This campaign had a lot to offer. Because they were catering to two separate factions, the creators did everything in duplicate. Whatever they made for the dwarfs, they made the same focusing on the lion. There were two variations of the cover; one in which the dwarfs had the upper hand and the other with the lion being the victor. They had multiple tiers: You could back either book without getting stretch goals or other bonuses; your teams’ box; both boxes as a “Crack Pack Box Set”; sketch cards from the creative team; t-shirts; and even advertising space. I backed a drawn-in tier (I was made into a battle dwarf), the “Crack Pack Box Set”, and two sketch cards from both Sanabria and Arce. As part of the drawn-in tier, I received a t-shirt that had my dwarf on it and because I was backer #1, that designation was immortalized on the sleeve of the shirt.
Sanabria’s art was a good fit with the dynamics of the many fight scenes. He did great to portray the motion and violence and loaded up on the humor despite the battle to the death. The layouts of the pages were diverse and interesting. He placed many easter eggs in the pages of the story, you can see Homer Simpson and SpongeBob in the stadium crowd as well as several nods to inside jokes and references to other comic book creators. The character designs were great and they certainly had a decent resemblance to the people on which they were based. While I adored the design of my dwarf, I was unsure of what happened to “me” in the book. It appears as though my groin area was unraveling? There was no blood or any otherwise obvious maiming. This didn’t seem like a finite enough of an end for my dwarf. Though this could have been done in a way to leave an opening for “my” potential return in the sequel.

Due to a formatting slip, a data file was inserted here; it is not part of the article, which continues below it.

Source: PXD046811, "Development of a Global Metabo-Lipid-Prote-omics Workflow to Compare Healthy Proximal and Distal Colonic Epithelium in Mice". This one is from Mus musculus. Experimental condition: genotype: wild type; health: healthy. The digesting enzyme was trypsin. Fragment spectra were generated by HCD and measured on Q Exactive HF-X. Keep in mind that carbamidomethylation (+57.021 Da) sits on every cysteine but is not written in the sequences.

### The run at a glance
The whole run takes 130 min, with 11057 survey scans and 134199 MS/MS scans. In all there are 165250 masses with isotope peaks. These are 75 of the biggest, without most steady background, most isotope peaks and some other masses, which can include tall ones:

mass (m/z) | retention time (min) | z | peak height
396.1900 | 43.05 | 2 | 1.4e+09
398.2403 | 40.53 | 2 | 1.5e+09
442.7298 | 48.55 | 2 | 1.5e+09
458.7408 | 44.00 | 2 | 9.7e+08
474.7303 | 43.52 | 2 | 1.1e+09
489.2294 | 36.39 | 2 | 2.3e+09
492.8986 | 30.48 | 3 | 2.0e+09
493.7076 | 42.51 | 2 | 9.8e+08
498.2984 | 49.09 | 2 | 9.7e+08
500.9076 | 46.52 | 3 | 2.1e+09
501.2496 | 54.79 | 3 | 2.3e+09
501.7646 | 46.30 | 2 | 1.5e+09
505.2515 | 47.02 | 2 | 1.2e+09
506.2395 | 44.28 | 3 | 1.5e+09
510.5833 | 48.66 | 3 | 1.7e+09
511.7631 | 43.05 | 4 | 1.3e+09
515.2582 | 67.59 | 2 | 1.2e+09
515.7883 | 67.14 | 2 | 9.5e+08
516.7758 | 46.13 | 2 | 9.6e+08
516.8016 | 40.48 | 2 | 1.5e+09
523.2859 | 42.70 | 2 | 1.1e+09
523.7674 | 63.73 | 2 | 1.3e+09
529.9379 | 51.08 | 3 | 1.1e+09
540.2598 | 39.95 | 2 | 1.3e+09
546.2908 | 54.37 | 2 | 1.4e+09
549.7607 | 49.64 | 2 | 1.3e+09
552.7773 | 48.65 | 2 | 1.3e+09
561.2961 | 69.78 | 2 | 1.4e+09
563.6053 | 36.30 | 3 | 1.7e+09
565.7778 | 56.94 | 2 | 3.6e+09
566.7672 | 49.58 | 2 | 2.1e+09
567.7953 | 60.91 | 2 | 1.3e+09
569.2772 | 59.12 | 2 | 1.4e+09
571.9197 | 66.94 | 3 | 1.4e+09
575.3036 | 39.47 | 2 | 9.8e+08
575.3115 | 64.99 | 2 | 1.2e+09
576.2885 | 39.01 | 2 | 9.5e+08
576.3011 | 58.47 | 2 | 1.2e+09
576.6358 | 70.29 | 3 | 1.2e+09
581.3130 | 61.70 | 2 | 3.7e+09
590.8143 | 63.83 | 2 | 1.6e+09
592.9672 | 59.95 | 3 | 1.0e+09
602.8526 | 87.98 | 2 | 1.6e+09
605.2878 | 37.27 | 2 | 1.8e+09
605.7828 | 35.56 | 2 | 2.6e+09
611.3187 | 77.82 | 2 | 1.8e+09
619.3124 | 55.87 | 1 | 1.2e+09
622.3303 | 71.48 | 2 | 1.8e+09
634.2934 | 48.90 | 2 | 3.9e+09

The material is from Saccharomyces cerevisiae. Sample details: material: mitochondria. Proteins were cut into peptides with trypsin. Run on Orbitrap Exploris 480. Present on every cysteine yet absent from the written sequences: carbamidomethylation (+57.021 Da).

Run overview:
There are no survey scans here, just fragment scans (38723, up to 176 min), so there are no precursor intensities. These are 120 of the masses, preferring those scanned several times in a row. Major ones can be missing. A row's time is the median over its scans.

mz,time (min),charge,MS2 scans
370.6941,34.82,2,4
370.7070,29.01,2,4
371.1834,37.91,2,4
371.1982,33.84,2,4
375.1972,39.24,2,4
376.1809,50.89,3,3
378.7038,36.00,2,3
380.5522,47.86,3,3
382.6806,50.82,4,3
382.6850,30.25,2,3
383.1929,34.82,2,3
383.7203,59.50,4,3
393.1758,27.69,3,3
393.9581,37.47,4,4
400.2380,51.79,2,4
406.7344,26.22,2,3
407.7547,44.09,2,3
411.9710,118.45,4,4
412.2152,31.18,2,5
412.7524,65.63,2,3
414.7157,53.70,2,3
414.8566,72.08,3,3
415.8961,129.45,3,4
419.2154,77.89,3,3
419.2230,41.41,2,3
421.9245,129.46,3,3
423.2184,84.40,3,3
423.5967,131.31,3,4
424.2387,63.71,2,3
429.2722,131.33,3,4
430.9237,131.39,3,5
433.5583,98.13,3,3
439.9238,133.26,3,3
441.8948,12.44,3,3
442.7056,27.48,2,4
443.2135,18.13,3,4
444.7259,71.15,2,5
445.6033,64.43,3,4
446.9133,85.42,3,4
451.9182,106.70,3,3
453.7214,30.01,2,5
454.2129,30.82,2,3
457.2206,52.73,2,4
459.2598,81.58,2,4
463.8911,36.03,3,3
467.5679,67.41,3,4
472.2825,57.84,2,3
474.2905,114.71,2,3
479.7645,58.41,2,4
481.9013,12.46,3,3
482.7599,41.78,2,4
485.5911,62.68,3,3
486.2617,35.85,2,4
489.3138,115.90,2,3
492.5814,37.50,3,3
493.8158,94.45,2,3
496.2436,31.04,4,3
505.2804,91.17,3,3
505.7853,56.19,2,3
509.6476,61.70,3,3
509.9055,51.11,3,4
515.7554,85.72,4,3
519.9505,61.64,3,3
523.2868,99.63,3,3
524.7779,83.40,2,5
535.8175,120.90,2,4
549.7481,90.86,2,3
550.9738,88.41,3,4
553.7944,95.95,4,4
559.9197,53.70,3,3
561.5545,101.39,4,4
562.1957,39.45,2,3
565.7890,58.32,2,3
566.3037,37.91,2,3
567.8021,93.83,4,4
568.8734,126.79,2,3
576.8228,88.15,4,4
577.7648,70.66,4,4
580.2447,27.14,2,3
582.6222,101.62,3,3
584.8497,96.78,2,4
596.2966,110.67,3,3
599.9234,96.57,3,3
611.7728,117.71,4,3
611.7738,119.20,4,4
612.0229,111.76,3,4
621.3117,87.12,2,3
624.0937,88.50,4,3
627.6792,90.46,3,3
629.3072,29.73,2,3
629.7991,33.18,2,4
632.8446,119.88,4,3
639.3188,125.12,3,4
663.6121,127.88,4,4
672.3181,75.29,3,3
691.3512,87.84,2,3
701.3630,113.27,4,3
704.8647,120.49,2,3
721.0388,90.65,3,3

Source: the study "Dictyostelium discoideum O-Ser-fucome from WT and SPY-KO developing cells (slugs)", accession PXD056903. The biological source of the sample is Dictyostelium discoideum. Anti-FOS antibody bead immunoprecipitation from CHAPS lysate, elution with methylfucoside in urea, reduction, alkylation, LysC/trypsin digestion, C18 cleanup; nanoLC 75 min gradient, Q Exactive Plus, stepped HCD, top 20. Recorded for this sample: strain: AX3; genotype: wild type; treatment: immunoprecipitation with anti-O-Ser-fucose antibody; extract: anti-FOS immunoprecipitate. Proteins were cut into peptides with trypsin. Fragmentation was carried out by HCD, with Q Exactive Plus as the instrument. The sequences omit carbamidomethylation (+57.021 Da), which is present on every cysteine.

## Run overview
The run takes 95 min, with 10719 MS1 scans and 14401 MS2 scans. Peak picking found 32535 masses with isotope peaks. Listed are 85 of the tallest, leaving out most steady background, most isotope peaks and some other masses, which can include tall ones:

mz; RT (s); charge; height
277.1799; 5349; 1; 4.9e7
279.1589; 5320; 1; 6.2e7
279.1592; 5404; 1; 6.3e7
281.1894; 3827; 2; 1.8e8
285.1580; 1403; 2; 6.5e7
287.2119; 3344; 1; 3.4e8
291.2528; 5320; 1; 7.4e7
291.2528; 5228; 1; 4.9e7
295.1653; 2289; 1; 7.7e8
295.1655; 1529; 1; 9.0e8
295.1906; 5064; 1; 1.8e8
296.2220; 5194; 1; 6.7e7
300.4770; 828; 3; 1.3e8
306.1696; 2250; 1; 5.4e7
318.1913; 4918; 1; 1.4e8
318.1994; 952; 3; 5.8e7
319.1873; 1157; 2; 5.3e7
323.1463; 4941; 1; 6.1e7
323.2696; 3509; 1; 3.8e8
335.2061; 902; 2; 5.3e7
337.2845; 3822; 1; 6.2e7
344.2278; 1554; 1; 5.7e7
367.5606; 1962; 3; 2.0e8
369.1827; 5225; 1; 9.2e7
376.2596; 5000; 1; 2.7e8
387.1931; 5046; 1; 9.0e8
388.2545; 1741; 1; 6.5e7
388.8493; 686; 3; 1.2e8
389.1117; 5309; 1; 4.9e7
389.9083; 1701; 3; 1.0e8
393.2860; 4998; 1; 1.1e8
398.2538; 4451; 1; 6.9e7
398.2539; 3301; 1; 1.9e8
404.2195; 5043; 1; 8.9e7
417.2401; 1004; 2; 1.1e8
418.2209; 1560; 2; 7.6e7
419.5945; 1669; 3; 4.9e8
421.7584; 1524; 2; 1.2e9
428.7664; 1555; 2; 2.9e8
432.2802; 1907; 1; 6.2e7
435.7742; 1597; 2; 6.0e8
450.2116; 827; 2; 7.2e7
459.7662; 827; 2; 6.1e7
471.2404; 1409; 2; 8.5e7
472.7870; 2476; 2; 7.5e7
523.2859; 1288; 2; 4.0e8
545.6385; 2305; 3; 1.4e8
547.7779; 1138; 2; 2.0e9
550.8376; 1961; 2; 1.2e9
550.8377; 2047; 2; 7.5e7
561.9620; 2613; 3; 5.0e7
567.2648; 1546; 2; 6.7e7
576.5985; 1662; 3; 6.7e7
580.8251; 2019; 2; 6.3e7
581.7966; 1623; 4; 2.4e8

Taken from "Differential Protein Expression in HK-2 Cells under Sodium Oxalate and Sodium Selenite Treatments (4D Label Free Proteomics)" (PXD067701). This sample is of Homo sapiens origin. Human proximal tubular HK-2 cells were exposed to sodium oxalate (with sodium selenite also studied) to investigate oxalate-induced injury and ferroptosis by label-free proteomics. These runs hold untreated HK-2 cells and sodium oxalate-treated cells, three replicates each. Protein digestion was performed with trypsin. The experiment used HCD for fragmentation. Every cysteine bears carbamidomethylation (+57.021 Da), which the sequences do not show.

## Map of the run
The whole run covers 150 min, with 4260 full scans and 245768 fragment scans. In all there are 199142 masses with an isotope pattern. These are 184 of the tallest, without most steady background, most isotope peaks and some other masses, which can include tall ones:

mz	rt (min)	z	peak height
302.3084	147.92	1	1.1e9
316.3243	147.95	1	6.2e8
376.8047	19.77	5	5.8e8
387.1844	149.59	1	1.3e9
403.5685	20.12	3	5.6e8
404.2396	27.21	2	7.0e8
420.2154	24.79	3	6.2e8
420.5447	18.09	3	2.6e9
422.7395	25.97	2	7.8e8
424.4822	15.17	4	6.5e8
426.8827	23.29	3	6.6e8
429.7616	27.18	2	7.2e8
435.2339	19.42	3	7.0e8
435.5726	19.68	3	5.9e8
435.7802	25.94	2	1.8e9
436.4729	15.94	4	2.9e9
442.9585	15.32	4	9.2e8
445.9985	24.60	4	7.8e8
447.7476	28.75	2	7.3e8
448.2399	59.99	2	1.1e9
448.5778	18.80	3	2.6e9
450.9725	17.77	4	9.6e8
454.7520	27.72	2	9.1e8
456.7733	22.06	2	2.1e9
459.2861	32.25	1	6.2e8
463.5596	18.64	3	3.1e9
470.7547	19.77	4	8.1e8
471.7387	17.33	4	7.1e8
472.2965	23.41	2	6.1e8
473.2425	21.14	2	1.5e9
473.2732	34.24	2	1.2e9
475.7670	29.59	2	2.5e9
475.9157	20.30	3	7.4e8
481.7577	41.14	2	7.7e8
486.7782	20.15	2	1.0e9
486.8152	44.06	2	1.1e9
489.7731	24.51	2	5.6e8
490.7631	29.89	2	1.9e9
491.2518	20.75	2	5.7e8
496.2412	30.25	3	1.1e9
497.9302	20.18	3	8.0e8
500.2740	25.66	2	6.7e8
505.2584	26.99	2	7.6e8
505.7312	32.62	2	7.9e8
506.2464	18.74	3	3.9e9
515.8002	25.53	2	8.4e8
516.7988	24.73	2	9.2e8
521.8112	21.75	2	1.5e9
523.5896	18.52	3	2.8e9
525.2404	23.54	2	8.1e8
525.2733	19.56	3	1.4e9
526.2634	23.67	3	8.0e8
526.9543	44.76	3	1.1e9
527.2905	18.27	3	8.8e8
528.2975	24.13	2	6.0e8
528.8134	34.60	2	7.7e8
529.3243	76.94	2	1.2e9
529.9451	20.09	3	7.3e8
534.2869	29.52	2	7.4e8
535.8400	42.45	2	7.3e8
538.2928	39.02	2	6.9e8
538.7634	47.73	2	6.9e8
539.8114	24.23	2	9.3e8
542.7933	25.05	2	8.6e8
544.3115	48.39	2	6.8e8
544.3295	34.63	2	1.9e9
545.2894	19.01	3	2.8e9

The colors were a fitting complement to the art given the story that was being told. The palette was diverse with nothing crazy, sufficiently creating highlights and shadows to further accentuate the art.
The story was one with little meat. There was a giant battle with multiple clashes between the parties involved. Each dwarf or group of dwarfs would become brave and try their hand at beating the lion, which led to many gruesome and unique ways to die. The dialogue was hilarious, but it mostly consisted of references to inside jokes. I was glad to be “in the know” on the jokes, it did make the reading fun, but I could only imagine how some of these jokes would fall flat with someone who didn’t understand the references. For example, when a couple of the dwarfs die, the “Sixth Floor” elevator appears with a couple of gorgeous ladies carrying the dwarfs inside. I know it’s an elevator and I know the importance of the sixth floor and how it brings the beautiful ladies. But someone might wonder why the sixth floor and not be 100 percent sure that it’s an elevator (it could double as a gate – heaven’s gate). This could still work in the story, but knowing the additional details brings that much more humor to the reading experience.
Communication and Fulfillment